October 14, 2010
First UGB Expansion: South Hillsboro?
On Tuesday, the Metro council--which earlier in the year finalized the area's selection of urban and rural reserves--had a work session to discuss future expansions to the Urban Growth Boundary. The councilors expressed a need for about 15,000 housing units to meet future housing needs in the region, and one parcel which was discussed in some detail is the 1,000 acre South Hillsboro parcel located directly south of TV Highway and Cornelius Pass Road, and between SW 209th and 229th... here:
No votes were taken, no decisions were made--but a lot of questions came up in the discussion, and I have a few more here.
First, the location. It's probably a reasonable choice, given that it's a greenfield surrounded on 3 sides by existing industrial, commercial, residential, or recreational uses: Intel's Aloha campus is to the northeast; there's an existing retail complex to the northwest, and subdivisions to the west and north. To the southwest is a golf course. While the soil quality and topography is reportedly good for agriculture, it's cut off from other agricultural uses by pre-existing development.
However, not all agreed on its use for residential purposes. Clackamas County commissioner Charlotte Lehan suggested it might be put to better use as an industrial parcel, in order to limit the need to consume prime farmland around Cornelius for industrial purposes. Others questioned whether or not this would cause unacceptable amounts of industrial traffic to clog Hillsboro streets.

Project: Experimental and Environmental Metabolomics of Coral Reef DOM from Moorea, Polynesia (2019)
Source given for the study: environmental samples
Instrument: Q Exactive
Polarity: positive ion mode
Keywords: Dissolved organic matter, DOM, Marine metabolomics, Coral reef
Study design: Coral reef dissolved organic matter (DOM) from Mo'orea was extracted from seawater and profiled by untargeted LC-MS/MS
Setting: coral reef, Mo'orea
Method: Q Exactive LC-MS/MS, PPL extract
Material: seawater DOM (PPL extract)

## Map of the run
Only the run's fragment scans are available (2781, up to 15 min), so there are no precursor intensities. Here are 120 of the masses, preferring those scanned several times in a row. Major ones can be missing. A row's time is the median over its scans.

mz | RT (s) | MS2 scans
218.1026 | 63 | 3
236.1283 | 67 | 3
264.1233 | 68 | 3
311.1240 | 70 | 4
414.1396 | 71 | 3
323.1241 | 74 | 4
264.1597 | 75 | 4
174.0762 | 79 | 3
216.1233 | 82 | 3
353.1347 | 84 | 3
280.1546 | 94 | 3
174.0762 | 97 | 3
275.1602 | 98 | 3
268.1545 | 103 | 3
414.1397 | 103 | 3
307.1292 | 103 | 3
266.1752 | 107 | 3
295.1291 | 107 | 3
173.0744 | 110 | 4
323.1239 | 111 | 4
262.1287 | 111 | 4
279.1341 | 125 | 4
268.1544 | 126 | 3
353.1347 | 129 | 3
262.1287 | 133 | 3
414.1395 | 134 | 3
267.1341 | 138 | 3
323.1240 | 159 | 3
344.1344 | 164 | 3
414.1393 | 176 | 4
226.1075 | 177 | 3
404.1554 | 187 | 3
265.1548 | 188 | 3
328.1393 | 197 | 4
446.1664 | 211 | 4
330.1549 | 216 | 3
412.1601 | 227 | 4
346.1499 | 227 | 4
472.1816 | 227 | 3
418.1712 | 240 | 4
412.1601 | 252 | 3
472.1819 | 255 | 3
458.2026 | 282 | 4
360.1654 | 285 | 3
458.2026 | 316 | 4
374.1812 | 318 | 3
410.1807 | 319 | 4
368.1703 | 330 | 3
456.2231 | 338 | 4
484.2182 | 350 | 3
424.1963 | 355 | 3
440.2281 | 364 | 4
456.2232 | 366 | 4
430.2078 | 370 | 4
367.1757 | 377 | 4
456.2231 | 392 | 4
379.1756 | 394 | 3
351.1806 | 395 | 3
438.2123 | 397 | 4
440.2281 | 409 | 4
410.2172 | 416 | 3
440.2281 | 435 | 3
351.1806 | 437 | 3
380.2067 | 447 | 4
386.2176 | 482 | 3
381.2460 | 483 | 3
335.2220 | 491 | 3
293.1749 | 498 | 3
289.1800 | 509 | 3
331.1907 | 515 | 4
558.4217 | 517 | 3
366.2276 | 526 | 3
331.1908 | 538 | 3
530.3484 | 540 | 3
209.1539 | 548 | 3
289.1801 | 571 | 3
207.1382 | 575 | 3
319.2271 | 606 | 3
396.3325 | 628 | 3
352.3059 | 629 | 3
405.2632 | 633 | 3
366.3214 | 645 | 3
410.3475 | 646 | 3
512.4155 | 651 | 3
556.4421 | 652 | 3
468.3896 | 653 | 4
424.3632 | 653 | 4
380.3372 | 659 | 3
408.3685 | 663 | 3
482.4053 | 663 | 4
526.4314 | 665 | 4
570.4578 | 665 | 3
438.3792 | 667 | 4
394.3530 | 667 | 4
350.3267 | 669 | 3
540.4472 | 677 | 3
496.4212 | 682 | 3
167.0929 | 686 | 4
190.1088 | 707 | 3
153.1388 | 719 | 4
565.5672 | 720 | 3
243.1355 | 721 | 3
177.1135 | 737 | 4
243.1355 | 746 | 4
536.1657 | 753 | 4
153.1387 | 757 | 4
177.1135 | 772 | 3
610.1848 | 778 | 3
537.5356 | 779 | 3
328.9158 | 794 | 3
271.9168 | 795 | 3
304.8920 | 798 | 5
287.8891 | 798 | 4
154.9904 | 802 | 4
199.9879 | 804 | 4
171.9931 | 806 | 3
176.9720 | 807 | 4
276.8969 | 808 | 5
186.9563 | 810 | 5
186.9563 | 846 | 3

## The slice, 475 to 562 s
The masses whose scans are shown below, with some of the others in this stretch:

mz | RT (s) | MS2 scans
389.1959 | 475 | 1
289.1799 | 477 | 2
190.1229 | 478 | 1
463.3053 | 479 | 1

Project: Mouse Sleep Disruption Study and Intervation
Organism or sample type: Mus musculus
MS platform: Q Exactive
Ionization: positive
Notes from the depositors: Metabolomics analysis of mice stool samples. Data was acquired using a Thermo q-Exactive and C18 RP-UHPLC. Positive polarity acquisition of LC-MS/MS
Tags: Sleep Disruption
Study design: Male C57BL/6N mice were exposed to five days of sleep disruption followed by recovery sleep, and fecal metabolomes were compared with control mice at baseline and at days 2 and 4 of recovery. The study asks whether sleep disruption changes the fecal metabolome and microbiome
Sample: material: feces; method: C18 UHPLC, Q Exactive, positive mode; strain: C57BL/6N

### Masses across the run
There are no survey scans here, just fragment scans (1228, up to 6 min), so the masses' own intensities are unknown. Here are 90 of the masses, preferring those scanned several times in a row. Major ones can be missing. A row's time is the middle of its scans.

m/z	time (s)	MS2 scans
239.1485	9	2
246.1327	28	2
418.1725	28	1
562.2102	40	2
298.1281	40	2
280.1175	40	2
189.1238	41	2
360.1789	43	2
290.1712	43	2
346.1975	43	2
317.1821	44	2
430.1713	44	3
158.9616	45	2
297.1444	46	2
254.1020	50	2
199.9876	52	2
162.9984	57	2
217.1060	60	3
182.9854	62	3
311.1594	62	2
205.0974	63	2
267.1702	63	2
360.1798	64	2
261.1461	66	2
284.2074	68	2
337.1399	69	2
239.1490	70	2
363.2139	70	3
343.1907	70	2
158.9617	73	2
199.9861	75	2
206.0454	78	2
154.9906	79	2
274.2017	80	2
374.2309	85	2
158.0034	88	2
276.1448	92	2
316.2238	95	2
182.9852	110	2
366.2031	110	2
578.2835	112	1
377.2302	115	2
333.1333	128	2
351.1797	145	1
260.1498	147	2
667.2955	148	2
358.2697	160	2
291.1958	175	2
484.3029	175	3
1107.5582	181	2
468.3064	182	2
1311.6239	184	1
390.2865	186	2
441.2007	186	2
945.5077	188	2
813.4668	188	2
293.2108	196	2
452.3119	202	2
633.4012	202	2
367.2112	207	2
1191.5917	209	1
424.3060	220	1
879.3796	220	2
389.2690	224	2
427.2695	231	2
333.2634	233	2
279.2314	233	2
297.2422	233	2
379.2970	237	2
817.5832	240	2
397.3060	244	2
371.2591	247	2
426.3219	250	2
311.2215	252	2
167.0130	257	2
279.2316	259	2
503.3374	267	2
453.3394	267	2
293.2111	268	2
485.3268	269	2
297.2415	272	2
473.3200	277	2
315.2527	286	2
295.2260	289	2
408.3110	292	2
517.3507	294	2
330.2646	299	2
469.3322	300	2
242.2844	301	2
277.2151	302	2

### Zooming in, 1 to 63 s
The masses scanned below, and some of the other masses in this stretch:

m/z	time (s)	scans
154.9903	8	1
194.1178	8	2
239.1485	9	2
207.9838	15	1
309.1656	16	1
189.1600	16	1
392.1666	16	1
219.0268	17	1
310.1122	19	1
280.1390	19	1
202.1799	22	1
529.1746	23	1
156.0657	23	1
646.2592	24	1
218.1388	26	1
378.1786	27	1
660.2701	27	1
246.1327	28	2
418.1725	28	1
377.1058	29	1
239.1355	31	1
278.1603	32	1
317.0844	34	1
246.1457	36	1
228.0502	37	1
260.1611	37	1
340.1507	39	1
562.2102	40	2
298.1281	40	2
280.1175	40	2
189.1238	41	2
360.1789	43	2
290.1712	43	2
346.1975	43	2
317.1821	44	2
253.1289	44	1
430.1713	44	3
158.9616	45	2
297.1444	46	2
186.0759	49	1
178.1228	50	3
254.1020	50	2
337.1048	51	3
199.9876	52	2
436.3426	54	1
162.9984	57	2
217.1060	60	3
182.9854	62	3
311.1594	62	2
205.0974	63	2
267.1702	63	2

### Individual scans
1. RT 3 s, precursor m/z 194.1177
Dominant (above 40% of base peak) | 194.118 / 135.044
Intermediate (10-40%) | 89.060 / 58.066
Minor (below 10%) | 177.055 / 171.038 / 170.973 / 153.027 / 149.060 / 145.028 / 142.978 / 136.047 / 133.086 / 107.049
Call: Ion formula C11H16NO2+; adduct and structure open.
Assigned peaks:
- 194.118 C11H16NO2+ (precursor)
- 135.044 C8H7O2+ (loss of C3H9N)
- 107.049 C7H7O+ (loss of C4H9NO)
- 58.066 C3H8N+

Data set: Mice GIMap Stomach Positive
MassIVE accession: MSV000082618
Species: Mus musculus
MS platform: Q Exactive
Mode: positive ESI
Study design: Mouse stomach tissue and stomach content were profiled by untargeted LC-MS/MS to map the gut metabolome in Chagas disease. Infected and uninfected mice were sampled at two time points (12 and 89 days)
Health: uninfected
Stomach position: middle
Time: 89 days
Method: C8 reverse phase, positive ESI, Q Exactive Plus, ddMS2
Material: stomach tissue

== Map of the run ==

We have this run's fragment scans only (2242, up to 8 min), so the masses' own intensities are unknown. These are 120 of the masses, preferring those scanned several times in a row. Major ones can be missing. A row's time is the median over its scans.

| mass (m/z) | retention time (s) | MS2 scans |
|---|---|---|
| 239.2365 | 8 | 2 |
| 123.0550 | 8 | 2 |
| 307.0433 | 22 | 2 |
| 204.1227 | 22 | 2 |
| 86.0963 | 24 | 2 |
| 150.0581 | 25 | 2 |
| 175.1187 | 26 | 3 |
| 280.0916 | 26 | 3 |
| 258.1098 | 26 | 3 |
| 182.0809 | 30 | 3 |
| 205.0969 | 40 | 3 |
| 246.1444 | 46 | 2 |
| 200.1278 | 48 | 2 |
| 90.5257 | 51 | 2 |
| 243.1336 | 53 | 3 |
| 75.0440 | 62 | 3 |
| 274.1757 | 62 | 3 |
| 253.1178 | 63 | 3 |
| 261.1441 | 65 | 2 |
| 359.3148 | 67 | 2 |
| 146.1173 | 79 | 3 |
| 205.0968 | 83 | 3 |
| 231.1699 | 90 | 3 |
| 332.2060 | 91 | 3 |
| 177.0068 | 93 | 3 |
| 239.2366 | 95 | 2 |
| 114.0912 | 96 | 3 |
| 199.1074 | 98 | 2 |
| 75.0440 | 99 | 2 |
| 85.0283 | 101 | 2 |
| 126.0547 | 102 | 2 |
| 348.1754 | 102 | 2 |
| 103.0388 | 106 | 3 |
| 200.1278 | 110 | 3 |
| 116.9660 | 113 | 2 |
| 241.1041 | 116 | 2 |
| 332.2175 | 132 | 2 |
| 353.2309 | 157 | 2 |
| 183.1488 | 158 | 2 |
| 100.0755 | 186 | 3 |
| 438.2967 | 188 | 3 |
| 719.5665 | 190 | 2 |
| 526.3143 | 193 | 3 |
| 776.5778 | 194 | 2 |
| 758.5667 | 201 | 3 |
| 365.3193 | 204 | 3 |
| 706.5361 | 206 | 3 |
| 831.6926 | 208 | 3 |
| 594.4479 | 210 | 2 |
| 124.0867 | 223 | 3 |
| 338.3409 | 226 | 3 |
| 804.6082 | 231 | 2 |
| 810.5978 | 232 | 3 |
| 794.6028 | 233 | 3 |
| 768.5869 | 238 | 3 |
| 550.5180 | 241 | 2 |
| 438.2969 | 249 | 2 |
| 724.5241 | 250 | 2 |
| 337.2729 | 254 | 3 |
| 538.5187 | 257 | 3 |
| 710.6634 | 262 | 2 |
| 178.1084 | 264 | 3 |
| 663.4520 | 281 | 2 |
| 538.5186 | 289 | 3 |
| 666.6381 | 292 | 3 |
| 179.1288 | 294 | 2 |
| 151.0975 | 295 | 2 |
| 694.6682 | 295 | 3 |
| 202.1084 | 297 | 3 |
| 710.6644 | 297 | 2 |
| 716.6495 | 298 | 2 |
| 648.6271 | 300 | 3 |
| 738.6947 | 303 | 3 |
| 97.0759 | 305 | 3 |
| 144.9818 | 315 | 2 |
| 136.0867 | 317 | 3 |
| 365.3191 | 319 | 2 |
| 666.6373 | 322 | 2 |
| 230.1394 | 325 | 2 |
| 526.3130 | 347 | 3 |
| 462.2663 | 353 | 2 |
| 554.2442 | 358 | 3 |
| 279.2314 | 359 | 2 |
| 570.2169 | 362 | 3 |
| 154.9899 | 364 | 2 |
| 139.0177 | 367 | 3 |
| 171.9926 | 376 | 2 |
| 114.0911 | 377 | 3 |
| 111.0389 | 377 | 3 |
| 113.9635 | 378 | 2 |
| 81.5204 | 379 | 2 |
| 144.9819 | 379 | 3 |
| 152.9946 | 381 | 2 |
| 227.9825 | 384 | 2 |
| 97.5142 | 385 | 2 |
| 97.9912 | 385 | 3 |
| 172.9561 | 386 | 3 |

The question of residential density came up as well. The City of Hillsboro has planned for an average density of 12 housing units per acre; and city officials balked somewhat at Metro's discussion of a 15 unit/acre density--a figure which would include substantial amounts of multistory apartments as well as some single family homes. The discussion also calls for significant retail and commercial development within the parcel as well, which is good to hear.
For me, though, the biggest and most important question is "when"? It's unclear that the metro area needs additional housing stock at the present time--there is an abundant supply of homes available on the market. Councilor Rex Burkholder noted that the primary issue right now in the housing market is not availability of property, but availability of financing--building new homes won't make loans easier to come by, and may make the problem worse, by putting downward pressure on housing prices (and reducing the equity on existing financing). If these discussions are merely planning for the future--assuming the economy rebounds and there aren't a glut of foreclosures on the market--fine; but I have serious reservations about any residential UGB expansions in the near future.